REFLECTIONS. The tenderness of ministers, in all points, where the comfort and edification of the church is concerned, is indeed matter of the highest moment; and where it is remarkable in its degree, it affords just cause of thanksgivings to God: for it is he who puts into their hearts that earnest care, who excites and maintains every sentiment of benevolence, when they offer themselves willingly to any generous and charitable service. It is grace that has communicated whatever good is done; and it ought to be ascribed to the glory of the same Lord from whom it comes; and it loscs much of its value, if it be not directed to this ultimate, this supreme end. When the Corinthians desired to deposit their alms in the hands of St. Paul, they certainly acted a very wise part; as no man living could have rendered theni more secure, as to the fidelity or the discretion of the distribution. Yet we see, that high as the apostle's character stood, and though he had so often given, and was daily renewing such striking demonstrations both of his wisdom and integrity; yet he would not undertake the trust alone, but used all proper methods to approve his exactness in the management thereof, even to strangers ; providing things honest and laudable, not only in the sight of God, but of all men.-May ministers be often thus employed, as the almoners of persons richer than themselves (as their readiness to help the poor in their temporal affairs, may greatly promote their usefulness in spirituals ;) and may they be found to manage their trust with the like conscious and delicate honour. May they shew a disposition, like that of St. Paul, to assist in establishing and advancing the characters of their younger brethren, and introducing them into esteem and confidence. Thus will they indeed most effectually strengthen their own hands, and edify and comfort the churches; will prove the glory of Christ themselves in the present age, and be the means of raising up others, who may eminently deserve that illustrious title, in succeeding generations.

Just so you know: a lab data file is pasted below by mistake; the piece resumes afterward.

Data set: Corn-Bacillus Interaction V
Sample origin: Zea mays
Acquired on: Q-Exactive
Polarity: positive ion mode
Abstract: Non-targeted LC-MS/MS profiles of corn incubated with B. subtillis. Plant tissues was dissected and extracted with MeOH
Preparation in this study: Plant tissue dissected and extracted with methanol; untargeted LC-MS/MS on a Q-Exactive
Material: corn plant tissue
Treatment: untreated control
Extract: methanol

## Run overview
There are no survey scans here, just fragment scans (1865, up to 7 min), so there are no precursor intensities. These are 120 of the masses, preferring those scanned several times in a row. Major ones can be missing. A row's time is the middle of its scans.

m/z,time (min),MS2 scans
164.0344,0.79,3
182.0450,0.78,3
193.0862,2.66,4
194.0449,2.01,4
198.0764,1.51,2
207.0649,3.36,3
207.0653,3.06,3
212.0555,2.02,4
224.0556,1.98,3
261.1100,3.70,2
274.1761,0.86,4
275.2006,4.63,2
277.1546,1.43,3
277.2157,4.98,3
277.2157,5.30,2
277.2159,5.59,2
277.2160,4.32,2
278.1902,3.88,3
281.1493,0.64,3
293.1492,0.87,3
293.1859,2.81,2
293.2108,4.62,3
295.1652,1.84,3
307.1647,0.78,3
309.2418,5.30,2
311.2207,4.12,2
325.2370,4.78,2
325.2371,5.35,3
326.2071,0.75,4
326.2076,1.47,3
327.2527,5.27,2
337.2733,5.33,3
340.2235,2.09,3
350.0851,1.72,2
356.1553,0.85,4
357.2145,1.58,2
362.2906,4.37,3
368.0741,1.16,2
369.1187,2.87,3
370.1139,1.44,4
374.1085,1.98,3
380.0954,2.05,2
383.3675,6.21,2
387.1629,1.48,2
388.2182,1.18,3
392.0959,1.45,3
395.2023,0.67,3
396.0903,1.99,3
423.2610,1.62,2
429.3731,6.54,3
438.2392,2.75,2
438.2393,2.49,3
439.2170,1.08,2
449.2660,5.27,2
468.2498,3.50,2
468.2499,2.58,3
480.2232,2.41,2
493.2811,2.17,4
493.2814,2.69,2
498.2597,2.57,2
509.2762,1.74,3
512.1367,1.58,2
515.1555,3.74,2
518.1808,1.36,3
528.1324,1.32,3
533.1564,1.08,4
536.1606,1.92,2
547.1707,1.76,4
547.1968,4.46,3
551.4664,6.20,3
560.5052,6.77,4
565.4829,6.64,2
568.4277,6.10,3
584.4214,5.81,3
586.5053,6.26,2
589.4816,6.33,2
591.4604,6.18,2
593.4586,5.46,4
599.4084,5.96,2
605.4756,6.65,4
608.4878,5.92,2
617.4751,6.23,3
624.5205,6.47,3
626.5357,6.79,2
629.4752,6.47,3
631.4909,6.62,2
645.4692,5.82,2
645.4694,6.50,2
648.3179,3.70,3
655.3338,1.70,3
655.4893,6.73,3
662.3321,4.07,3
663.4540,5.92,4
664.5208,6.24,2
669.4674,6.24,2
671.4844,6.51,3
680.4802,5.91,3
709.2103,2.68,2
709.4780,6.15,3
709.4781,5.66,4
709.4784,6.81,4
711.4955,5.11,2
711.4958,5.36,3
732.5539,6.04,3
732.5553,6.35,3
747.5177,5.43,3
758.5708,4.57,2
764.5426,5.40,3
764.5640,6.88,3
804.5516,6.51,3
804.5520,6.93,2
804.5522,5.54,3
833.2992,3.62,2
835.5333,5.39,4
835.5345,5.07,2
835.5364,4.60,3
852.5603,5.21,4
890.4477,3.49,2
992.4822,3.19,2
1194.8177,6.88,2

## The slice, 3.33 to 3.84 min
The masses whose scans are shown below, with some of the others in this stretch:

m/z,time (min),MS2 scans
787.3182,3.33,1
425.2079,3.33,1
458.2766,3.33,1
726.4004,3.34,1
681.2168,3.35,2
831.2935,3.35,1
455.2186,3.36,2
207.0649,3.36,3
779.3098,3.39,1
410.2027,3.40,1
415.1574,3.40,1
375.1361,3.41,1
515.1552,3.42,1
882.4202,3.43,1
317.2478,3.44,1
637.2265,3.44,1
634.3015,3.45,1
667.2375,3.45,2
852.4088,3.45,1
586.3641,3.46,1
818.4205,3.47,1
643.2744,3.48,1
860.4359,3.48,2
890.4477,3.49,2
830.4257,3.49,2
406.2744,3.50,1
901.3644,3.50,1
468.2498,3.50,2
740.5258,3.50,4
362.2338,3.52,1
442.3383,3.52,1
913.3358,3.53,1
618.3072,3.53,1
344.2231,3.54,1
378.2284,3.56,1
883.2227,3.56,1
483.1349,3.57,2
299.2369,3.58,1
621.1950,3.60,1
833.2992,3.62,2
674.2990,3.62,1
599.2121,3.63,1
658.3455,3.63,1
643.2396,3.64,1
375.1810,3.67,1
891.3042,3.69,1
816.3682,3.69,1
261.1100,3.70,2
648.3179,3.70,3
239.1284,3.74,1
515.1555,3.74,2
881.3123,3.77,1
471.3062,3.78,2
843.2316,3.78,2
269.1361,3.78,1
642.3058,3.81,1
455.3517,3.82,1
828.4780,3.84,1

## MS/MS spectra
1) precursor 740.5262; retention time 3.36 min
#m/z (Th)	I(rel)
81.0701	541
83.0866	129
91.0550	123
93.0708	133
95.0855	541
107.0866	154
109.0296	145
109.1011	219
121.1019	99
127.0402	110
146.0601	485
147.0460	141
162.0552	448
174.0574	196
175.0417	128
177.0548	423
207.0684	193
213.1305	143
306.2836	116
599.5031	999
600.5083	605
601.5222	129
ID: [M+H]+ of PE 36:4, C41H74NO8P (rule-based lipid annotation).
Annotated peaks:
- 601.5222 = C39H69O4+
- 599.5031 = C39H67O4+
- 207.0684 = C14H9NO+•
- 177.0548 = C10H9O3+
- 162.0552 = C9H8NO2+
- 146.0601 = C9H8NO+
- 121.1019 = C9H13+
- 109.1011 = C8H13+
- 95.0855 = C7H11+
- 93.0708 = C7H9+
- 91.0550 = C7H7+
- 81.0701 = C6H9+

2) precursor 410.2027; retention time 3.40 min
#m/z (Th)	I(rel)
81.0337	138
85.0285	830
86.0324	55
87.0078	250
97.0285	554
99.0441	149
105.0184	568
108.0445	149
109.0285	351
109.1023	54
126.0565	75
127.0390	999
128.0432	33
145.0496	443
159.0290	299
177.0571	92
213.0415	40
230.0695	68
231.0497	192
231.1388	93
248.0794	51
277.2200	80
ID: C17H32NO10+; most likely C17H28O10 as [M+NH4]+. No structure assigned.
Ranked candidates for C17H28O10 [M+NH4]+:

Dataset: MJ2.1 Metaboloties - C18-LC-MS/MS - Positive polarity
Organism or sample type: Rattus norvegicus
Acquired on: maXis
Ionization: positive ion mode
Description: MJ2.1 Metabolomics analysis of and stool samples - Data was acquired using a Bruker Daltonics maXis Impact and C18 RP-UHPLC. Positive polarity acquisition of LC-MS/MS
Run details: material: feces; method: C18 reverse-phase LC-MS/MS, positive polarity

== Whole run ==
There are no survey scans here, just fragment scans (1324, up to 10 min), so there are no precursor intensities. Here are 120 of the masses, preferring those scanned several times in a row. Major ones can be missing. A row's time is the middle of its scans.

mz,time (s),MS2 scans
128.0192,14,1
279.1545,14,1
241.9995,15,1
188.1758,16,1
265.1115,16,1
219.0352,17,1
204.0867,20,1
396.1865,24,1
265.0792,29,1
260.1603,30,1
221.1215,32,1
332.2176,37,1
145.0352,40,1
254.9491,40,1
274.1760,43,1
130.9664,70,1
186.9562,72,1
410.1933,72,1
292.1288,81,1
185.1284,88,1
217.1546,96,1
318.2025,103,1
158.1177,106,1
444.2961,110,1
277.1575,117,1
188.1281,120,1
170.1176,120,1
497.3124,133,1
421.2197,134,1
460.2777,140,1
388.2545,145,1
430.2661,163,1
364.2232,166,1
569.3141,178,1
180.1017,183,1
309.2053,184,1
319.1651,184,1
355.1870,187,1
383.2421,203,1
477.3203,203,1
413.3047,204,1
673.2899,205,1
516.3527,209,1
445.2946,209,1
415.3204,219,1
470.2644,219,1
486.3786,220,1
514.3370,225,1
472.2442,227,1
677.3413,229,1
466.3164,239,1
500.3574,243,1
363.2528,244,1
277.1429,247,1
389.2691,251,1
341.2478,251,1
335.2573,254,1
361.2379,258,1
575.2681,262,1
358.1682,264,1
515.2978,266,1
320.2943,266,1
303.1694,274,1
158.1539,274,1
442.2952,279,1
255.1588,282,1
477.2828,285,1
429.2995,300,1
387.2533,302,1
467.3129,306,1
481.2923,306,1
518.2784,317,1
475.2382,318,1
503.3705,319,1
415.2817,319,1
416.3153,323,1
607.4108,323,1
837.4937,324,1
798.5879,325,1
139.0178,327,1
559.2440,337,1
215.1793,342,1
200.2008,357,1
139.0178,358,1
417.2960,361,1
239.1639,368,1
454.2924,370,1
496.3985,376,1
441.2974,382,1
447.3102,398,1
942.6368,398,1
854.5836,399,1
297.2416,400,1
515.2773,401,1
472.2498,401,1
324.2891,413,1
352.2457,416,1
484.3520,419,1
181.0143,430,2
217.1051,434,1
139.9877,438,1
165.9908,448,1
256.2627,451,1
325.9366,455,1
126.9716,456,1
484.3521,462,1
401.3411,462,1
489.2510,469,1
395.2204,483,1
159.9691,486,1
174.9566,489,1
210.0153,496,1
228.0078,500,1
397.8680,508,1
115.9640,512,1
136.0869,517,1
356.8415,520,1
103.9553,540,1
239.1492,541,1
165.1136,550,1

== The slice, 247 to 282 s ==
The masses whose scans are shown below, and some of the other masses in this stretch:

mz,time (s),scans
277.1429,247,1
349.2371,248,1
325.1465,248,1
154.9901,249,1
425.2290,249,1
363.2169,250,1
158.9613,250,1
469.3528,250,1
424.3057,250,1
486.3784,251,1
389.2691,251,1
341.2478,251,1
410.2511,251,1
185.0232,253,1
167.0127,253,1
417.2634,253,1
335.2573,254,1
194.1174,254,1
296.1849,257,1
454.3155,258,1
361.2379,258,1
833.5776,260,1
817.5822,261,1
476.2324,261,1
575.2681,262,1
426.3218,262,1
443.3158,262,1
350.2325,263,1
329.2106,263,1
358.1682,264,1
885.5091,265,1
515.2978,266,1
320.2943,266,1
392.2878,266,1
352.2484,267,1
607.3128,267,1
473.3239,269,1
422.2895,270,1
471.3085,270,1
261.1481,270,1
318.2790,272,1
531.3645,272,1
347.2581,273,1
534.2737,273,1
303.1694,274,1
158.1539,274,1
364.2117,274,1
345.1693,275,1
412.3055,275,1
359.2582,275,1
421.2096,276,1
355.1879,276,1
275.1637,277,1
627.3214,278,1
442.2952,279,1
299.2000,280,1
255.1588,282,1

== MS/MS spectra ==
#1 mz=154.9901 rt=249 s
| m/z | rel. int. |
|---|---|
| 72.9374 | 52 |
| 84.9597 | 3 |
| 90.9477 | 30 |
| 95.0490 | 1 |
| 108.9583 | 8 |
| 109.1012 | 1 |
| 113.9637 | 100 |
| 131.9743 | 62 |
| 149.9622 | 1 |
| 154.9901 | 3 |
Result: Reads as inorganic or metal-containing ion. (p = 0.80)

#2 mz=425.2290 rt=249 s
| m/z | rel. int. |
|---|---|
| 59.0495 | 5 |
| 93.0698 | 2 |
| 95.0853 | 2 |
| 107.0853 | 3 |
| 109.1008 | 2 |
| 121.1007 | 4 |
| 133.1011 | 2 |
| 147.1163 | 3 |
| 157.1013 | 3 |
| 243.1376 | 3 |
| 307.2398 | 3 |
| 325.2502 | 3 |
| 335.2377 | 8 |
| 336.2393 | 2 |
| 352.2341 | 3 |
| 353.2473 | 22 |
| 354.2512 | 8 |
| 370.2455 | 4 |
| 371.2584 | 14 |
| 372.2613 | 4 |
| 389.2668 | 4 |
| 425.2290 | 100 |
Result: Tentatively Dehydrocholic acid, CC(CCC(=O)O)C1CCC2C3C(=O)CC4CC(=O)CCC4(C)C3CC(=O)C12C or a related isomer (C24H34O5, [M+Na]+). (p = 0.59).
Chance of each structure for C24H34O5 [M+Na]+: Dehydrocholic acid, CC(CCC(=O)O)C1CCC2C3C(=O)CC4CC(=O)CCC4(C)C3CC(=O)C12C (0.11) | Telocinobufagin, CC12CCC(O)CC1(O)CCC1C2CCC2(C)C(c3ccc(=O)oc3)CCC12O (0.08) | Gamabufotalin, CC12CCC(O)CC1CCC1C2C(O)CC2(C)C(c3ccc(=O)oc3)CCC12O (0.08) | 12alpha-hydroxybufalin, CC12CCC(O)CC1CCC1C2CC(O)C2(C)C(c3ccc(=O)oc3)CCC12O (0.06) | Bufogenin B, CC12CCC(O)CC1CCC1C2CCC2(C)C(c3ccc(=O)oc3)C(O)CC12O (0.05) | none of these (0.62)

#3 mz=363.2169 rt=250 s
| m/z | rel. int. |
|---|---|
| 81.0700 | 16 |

The apostle further urges their liberal contribution; and in expectation of it,
recommends them to the divine blessing. Ch. ix.
MTOW concerning the intended ministration to the saints, it is 2 y superfluous that I should write largely to you. For I have
known your readiness, which I boast concerning you to the Macedonians, that all Achaia (particularly your church in its chief
city) hath been prepared a year ago*, and your zeal hath quick3 ened many others. Nevertheless I have sent the brethren before.
mentioned, lest our boasting of you on this head,—that (as I said) 4 ye were prepared before, should be made vain : lest if any of the
Macedonians bappen to come with me, and find you unprepared,
we may be ashamed: not to say you also, in this confident boast5 ing concerning you. Therefore I thought it necessary to exhort
* “Since the last year.” So Ch. viii. verse 10. M.
the brethren, that they should come to you before my arrival, and should first complete your bounty, which hath been spoken of be
fore 80 largely to them; that it may be ready, as bounty, and not 6 like extortion. And as to this I say* (as a motive to liberality,] He
who soweth sparingly, shall reap also sparingly; and he who soweth
bountifully, shall reap also bountifully. Whatever be given, more 7 or less, lei every man give as he chooseth in his own heart, not as
from grief or necessity, but with a good will; for God loveth a 8 cheerful giver. And legt you should fear that your charity should
bring you into straits, consider that God is able to make all grace
to abound towards you ; that having always all sufficiency in all 9 things, ye may abound to every good work: As it is written of
the liberal man (Ps. cxii. 9.) “ He hath dispersed, he hath given to the poor, his righteousness endureth for ever;" he shall always
have something to bestow. 10 Now r may he who supplieth seed to the sower, and bread for